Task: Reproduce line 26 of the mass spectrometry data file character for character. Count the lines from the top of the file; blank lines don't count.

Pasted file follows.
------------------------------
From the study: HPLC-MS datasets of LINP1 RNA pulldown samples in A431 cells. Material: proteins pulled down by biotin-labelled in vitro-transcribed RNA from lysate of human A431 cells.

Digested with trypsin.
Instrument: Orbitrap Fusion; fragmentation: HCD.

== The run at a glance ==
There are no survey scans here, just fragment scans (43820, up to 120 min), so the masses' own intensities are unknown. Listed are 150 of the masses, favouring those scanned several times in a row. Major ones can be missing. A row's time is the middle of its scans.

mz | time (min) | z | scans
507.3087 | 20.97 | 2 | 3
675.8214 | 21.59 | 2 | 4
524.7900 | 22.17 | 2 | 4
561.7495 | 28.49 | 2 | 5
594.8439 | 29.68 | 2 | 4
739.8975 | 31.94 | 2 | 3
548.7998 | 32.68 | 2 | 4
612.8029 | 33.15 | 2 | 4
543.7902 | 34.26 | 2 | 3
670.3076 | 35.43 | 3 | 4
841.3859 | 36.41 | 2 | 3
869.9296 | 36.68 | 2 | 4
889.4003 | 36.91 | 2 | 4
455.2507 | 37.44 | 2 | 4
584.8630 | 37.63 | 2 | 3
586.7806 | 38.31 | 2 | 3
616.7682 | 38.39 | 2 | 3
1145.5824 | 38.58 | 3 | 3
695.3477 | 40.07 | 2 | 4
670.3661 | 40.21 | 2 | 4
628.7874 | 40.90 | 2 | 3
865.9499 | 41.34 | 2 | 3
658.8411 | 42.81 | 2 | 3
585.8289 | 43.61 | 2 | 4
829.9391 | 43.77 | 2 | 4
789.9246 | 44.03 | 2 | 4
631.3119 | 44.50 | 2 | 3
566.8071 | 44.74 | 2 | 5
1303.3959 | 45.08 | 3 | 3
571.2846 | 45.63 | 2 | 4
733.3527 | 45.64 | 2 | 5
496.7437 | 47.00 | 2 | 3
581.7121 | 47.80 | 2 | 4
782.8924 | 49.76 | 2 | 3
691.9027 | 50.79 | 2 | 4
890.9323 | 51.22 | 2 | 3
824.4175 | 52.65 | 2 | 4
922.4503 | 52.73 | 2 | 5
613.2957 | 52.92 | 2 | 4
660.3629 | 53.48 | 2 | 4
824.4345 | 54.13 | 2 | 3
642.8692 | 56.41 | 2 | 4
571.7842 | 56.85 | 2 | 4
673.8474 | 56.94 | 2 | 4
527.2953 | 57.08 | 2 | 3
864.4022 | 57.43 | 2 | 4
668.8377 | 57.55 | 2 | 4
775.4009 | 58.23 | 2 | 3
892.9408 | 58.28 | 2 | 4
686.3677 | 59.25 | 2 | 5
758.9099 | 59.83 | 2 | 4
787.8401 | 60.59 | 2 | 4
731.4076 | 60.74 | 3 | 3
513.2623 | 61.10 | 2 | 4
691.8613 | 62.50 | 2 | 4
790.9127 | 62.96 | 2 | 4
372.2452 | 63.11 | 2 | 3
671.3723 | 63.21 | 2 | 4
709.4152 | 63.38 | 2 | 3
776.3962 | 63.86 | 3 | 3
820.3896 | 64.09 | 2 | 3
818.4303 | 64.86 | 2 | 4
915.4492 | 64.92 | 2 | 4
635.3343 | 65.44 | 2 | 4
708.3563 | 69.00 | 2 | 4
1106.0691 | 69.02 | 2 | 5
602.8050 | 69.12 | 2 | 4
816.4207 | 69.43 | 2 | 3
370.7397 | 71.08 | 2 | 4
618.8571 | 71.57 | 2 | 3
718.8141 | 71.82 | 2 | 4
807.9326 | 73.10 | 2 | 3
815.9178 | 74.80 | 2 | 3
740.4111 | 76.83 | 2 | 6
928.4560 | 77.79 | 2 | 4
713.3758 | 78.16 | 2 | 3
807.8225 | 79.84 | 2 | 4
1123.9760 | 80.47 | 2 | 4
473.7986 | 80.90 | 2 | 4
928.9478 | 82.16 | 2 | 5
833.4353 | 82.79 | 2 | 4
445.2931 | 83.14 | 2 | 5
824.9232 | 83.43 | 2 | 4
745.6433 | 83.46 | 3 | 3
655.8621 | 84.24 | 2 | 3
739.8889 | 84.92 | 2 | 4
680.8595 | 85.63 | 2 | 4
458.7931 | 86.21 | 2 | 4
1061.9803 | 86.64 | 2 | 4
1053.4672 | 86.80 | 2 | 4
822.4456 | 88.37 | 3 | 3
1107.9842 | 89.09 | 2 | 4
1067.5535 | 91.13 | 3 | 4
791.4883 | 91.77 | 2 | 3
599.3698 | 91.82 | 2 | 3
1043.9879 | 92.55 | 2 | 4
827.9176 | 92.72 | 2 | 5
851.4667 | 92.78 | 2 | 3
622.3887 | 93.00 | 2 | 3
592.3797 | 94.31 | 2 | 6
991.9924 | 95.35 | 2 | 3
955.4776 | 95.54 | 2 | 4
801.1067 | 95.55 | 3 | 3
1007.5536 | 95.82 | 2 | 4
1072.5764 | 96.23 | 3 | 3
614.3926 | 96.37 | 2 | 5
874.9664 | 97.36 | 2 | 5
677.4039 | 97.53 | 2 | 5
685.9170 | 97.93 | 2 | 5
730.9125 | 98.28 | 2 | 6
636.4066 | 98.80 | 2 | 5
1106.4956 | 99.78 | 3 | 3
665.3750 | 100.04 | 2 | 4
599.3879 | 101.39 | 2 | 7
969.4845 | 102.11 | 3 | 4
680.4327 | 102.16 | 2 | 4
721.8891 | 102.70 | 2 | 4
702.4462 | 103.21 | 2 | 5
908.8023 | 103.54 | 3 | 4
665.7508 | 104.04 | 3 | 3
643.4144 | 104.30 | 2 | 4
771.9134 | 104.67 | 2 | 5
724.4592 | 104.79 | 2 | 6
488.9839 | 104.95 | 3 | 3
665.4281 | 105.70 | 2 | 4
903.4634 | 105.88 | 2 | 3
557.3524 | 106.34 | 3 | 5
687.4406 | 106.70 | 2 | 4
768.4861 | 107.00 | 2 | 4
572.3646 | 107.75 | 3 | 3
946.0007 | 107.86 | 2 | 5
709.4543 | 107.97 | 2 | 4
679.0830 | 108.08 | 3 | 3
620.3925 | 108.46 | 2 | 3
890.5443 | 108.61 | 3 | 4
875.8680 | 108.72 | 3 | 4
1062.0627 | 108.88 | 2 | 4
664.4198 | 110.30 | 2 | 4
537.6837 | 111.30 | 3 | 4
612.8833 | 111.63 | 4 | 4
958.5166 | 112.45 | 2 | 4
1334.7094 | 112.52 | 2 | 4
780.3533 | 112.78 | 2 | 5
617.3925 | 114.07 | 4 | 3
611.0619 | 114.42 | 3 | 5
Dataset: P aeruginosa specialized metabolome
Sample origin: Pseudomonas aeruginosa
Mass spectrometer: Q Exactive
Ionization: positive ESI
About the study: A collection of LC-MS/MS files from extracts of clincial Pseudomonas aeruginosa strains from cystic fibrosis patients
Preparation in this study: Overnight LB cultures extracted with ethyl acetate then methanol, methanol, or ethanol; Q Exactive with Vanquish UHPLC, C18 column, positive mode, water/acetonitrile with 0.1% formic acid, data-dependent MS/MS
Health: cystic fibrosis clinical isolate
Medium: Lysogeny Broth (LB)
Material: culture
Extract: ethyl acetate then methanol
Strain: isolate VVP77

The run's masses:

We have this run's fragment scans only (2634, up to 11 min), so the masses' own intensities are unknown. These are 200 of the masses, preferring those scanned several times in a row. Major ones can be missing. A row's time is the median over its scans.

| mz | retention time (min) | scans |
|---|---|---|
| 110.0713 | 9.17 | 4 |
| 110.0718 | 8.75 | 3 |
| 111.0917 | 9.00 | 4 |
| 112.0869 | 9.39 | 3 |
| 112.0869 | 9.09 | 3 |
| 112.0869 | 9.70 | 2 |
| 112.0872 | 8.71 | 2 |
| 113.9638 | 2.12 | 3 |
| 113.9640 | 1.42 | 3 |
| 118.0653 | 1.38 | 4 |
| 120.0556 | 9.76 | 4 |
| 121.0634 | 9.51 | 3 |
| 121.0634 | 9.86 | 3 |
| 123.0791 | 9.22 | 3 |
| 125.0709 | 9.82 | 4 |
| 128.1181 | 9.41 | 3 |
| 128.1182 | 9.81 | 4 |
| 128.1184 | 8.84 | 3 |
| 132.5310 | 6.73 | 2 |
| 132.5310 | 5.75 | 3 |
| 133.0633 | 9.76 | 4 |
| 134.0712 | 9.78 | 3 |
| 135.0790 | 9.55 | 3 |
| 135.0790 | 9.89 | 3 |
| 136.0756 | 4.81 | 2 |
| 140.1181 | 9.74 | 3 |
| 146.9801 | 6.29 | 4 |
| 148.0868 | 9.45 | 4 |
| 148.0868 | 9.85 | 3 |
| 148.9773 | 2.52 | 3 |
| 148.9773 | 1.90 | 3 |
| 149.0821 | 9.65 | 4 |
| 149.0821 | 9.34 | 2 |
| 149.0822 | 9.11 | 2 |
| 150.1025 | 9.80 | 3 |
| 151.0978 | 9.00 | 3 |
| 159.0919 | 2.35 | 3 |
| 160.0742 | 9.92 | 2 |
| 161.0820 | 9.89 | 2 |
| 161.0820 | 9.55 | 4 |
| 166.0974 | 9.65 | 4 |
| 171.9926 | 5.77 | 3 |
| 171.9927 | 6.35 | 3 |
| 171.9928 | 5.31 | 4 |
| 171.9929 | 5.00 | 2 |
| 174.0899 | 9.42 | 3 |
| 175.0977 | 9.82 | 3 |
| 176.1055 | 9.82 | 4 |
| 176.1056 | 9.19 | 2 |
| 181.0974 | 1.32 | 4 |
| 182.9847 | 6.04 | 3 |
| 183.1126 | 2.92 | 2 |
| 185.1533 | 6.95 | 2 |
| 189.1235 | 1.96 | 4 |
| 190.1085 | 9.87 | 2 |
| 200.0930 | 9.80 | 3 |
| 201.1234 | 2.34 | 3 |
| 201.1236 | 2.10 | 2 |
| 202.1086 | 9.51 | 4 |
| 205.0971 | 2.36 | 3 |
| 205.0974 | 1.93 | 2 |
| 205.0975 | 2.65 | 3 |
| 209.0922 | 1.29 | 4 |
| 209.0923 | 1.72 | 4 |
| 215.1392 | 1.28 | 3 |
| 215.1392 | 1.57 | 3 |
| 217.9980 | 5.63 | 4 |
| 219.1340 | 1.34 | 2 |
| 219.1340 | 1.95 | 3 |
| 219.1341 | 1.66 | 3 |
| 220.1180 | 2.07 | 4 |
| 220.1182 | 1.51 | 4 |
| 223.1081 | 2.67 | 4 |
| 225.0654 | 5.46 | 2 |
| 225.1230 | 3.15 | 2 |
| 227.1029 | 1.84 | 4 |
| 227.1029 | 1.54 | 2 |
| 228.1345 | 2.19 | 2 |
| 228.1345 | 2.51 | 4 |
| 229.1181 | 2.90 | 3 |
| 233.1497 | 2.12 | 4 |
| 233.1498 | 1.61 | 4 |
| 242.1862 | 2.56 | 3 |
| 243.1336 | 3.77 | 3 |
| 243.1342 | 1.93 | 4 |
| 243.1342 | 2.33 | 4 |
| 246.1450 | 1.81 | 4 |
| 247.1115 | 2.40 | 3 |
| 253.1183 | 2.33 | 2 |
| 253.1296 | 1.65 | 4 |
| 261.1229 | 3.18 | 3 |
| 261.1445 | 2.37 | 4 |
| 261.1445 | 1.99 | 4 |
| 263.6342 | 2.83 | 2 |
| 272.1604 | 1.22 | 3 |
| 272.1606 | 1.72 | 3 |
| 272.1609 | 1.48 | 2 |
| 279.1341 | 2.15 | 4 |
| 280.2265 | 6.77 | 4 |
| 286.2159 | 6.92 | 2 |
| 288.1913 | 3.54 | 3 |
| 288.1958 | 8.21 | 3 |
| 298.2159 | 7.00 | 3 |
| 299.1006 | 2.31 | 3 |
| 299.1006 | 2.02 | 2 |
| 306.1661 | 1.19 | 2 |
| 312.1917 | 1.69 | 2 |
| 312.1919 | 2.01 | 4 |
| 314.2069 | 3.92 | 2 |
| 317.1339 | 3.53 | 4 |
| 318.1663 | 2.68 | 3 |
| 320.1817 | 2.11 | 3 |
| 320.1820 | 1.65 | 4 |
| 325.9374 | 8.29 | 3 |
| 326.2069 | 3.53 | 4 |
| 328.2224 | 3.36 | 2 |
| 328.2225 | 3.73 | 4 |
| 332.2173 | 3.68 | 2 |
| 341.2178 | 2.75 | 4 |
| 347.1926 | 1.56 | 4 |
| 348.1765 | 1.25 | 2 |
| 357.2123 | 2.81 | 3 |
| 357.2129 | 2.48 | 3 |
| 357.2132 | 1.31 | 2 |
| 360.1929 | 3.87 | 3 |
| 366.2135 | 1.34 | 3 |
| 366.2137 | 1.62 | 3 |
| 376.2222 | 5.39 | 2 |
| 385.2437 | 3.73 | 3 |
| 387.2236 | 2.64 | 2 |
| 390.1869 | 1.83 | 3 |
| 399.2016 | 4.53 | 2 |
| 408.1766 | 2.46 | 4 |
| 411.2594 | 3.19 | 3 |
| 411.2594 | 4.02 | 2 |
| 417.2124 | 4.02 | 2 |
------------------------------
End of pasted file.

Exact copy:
670.3661 | 40.21 | 2 | 4